Governor Wise Addresses the Democratic Hibernian Club of Richmond.
Last evening by invitation, says the Richmond Whig, 30th ult., Governor Henry A. Wise addressed the Hibernian Democratic Club of Richmond. He commenced speaking just after 9 o’clock, and it was well upon 11 before he concluded. He drew a brilliant picture of the Irish character, showing how through years of oppression and unsuccessful struggle for liberty of conscience and the right of self-government, he has maintained his faith in the ultimate disenthralment of his down trodden isle, and shown the world how much Irishmen could bear. His foibles are those of a brave and generous nature, and his bravery has never been questioned in history upon the battle-field, for the days of Rodrigo until now, the Irish have been the charging men of the British army.
His sufferings at home by a dispensation of providence seem to have driven him to seek an asylum in this land, that he might here maintain and battle for civil and religious liberty, and while Erin has thereby lost citizens, America has gained them. He believed had more Irish emigrated to Virginia than did that she would never have been forced to bow the knee to the conqueror. He would have given 10,000 negroes for one single true Irish emigrant, because being true to Ireland he is true to civil liberty everywhere. The Irish, as a people, have been purified as by fire, and, although compelled to bow to their conquerors, it has taken all of the power of the British lion to repress the feeling of this little Island that is even now at home and abroad, accomplishing her liberty. The resistance of Ireland to England has humanized men all over the world, and taught them the truth and worth of civil and religious freedom.
The Governor proclaimed himself an Irishman in everything except blood, and that he couldn’t do, because his ancestors were Scotch and English, and he can do the Irish in everything except the use of the blarney stone.– This, he says, he finds impossible; and yet to a reporter, he seemed at the time to do it better than any one he ever heard from beautiful Limerick or grand old Londonderry. All of his sympathies and sentiments being Irish, he wanted but this gift to make him an Irishman, intus and eute. It is no matter where a man is born, said he, for it is the heart and the soul that makes him with me. Men born upon the same soil, and beneath the same sun, how oppress our people, while the Irish are with us in our misfortunes and trials– with us in the defence of a cause sacred to all the earth.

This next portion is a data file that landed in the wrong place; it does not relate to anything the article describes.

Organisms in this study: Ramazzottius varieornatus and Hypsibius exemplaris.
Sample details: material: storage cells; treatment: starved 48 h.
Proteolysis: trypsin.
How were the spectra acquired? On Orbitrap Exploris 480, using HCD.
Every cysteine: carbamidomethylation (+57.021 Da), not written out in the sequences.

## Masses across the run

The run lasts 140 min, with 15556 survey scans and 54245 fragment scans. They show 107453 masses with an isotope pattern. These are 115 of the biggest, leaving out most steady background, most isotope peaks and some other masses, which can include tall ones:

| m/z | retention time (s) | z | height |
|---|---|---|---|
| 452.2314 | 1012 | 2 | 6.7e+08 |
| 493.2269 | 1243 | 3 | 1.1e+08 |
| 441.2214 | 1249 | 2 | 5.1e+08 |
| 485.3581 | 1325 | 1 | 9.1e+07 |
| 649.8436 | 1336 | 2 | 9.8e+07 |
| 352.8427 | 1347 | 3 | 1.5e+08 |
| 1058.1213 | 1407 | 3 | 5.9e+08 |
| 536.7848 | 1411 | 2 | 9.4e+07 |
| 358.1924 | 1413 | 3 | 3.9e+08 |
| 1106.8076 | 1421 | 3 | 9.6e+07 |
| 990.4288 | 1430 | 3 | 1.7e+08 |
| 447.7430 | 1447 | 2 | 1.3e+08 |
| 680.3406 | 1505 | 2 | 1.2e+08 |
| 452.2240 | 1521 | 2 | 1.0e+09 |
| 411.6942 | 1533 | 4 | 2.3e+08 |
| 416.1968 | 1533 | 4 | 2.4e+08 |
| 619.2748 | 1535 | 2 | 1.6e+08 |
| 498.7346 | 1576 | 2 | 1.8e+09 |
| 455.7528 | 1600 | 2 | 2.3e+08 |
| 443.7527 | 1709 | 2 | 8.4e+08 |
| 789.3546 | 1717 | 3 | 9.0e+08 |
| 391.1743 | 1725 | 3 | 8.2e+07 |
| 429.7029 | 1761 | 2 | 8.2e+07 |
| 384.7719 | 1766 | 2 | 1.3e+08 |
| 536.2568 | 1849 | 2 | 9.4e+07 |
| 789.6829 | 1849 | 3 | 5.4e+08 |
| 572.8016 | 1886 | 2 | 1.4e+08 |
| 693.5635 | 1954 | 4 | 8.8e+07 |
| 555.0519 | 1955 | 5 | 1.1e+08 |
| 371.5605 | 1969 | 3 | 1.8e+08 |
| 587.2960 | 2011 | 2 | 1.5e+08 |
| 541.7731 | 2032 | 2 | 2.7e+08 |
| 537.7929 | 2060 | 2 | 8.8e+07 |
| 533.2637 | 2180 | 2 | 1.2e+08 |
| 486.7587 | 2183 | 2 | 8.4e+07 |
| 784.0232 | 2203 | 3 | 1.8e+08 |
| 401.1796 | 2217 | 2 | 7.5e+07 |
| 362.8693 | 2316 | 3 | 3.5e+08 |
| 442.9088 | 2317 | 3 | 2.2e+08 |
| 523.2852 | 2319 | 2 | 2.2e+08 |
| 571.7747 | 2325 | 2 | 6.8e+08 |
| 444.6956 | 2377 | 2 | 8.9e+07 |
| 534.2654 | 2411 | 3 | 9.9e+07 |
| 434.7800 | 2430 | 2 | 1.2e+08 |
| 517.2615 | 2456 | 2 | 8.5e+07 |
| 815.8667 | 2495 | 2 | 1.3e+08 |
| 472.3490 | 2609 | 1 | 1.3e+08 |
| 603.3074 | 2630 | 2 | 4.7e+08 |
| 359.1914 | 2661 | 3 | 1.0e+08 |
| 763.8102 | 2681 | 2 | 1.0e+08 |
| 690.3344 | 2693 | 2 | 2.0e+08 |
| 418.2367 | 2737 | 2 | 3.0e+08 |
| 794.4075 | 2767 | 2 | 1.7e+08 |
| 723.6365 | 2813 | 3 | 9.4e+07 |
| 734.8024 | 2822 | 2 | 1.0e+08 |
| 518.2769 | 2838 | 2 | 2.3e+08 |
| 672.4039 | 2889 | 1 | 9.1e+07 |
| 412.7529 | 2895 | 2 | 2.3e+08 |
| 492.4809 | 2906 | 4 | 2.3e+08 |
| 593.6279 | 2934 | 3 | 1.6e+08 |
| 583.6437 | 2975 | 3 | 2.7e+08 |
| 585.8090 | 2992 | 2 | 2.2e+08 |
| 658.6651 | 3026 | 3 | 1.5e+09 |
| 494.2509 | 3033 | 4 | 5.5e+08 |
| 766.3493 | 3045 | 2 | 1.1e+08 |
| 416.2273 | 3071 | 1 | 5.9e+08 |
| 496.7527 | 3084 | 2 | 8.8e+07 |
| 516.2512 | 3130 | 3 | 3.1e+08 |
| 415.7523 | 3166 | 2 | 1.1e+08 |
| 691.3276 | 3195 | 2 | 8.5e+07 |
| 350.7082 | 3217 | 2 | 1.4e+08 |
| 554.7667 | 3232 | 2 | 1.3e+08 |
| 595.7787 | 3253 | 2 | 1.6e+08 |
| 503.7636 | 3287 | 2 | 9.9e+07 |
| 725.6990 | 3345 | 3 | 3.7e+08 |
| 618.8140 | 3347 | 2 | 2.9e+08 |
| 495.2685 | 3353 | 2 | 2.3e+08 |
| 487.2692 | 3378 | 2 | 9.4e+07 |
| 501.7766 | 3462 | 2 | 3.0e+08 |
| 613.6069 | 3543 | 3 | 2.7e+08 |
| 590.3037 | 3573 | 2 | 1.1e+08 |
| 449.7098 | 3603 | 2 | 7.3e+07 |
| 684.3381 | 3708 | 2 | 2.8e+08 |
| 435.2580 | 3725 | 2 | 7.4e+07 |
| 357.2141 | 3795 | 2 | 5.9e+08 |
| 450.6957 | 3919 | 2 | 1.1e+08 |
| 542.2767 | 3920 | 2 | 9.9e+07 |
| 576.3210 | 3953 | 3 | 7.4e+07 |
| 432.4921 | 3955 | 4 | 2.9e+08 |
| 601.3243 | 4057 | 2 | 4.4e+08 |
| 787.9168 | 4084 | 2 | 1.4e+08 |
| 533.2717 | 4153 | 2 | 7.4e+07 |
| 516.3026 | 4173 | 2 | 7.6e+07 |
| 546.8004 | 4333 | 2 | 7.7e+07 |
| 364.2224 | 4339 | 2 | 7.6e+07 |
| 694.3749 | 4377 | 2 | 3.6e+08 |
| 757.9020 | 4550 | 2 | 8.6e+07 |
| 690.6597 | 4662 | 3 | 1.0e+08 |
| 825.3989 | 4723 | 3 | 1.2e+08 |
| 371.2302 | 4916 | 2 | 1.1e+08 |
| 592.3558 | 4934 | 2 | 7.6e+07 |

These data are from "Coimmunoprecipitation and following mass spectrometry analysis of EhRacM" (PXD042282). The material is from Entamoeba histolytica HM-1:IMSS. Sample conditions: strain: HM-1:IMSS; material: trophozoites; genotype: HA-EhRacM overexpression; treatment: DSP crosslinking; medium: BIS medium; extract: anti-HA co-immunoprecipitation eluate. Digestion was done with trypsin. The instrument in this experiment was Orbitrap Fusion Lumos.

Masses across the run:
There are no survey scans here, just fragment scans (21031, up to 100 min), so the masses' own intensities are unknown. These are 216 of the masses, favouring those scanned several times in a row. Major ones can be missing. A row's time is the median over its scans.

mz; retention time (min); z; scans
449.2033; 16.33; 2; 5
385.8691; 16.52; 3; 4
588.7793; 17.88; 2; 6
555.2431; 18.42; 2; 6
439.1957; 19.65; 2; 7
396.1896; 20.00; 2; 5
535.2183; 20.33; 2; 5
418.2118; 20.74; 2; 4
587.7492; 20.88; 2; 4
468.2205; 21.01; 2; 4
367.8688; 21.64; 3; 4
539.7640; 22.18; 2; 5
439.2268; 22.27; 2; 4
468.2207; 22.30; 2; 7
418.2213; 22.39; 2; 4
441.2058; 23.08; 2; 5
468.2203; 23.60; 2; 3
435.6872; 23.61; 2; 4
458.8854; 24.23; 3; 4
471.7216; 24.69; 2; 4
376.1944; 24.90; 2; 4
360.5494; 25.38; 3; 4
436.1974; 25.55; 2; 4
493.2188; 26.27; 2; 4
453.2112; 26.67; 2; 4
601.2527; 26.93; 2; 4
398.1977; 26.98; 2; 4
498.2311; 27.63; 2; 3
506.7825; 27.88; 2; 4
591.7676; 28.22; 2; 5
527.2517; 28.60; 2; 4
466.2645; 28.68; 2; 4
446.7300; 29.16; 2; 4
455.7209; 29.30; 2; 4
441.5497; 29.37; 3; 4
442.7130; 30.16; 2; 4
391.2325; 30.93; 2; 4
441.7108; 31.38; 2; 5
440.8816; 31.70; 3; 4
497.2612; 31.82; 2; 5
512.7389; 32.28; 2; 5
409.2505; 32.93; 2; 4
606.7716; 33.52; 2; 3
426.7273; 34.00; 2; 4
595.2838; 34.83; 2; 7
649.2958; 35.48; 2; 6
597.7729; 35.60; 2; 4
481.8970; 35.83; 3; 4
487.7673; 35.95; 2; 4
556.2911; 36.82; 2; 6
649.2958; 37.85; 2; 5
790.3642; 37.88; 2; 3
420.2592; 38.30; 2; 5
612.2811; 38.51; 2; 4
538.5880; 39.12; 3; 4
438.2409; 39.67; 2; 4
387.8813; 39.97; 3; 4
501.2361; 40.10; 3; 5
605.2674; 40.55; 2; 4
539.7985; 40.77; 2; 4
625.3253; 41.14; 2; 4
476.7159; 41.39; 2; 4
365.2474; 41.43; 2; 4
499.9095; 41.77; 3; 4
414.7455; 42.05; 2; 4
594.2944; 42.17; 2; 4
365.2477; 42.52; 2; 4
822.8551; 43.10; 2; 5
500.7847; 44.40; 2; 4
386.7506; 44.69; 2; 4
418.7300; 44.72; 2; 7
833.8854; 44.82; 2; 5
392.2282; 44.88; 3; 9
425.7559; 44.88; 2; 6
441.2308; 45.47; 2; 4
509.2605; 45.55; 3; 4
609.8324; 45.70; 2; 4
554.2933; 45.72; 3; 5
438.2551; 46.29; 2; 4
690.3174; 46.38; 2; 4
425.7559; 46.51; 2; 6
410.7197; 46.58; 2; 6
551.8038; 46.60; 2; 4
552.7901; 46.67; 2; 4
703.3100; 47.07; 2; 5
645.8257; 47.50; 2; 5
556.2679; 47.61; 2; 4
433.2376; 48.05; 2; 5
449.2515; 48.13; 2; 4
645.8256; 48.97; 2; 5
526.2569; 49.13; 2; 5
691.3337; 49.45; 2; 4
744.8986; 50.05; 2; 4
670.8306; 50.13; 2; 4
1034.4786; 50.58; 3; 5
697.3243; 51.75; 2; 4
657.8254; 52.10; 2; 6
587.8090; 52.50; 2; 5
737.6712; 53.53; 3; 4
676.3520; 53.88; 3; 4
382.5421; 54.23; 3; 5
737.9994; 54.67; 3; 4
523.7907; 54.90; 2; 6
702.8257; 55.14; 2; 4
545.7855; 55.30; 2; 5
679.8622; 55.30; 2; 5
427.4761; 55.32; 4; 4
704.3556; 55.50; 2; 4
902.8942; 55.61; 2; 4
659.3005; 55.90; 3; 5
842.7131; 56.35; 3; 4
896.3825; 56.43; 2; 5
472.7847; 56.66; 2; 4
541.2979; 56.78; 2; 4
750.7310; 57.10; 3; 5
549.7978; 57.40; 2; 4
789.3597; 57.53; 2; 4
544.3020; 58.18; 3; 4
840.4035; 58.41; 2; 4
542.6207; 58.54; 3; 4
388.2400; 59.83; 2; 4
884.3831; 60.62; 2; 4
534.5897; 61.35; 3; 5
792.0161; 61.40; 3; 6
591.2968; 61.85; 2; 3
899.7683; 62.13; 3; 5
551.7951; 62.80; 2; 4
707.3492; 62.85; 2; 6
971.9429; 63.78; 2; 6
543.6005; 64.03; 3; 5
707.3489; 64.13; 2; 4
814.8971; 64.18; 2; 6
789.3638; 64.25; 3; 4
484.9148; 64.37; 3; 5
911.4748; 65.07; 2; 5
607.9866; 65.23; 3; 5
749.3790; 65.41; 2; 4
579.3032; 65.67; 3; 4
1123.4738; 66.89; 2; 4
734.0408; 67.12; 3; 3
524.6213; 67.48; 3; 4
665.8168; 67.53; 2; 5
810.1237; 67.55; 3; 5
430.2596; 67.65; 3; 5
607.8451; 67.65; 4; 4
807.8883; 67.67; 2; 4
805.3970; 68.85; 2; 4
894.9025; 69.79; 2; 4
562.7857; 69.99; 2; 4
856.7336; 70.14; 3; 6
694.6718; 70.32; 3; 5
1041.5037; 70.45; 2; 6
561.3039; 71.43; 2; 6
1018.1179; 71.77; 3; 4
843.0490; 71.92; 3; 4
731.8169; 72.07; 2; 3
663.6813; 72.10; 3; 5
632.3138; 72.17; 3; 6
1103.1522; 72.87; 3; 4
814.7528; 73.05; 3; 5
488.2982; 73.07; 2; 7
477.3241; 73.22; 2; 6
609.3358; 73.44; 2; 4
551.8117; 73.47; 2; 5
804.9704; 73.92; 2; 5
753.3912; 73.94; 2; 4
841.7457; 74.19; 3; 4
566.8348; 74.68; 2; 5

The Irishman in New York to-day is free, but not the Irishman in Virginia. He is denied even the right to vote, and is subject to arbitrary and irresponsible power. Ireland to-day has religious freedom, but we have it not here. We are told who we must pray for. He regretted he had done so little to deserve the testimonial he said it was proposed to raise for him. The proposition took him by surprise, but if it be done he will take it without affectation, in trust for the support of those dearest to him by the ties of nature and dependent on him for a support, and that he may aid the suffering orphans and widows of those who feel in defence of the cause for which he battled. It would make his heart glad to know that Ireland, who remembered O’Connell when England oppressed him, remember him, too, now that New England is lording it over him.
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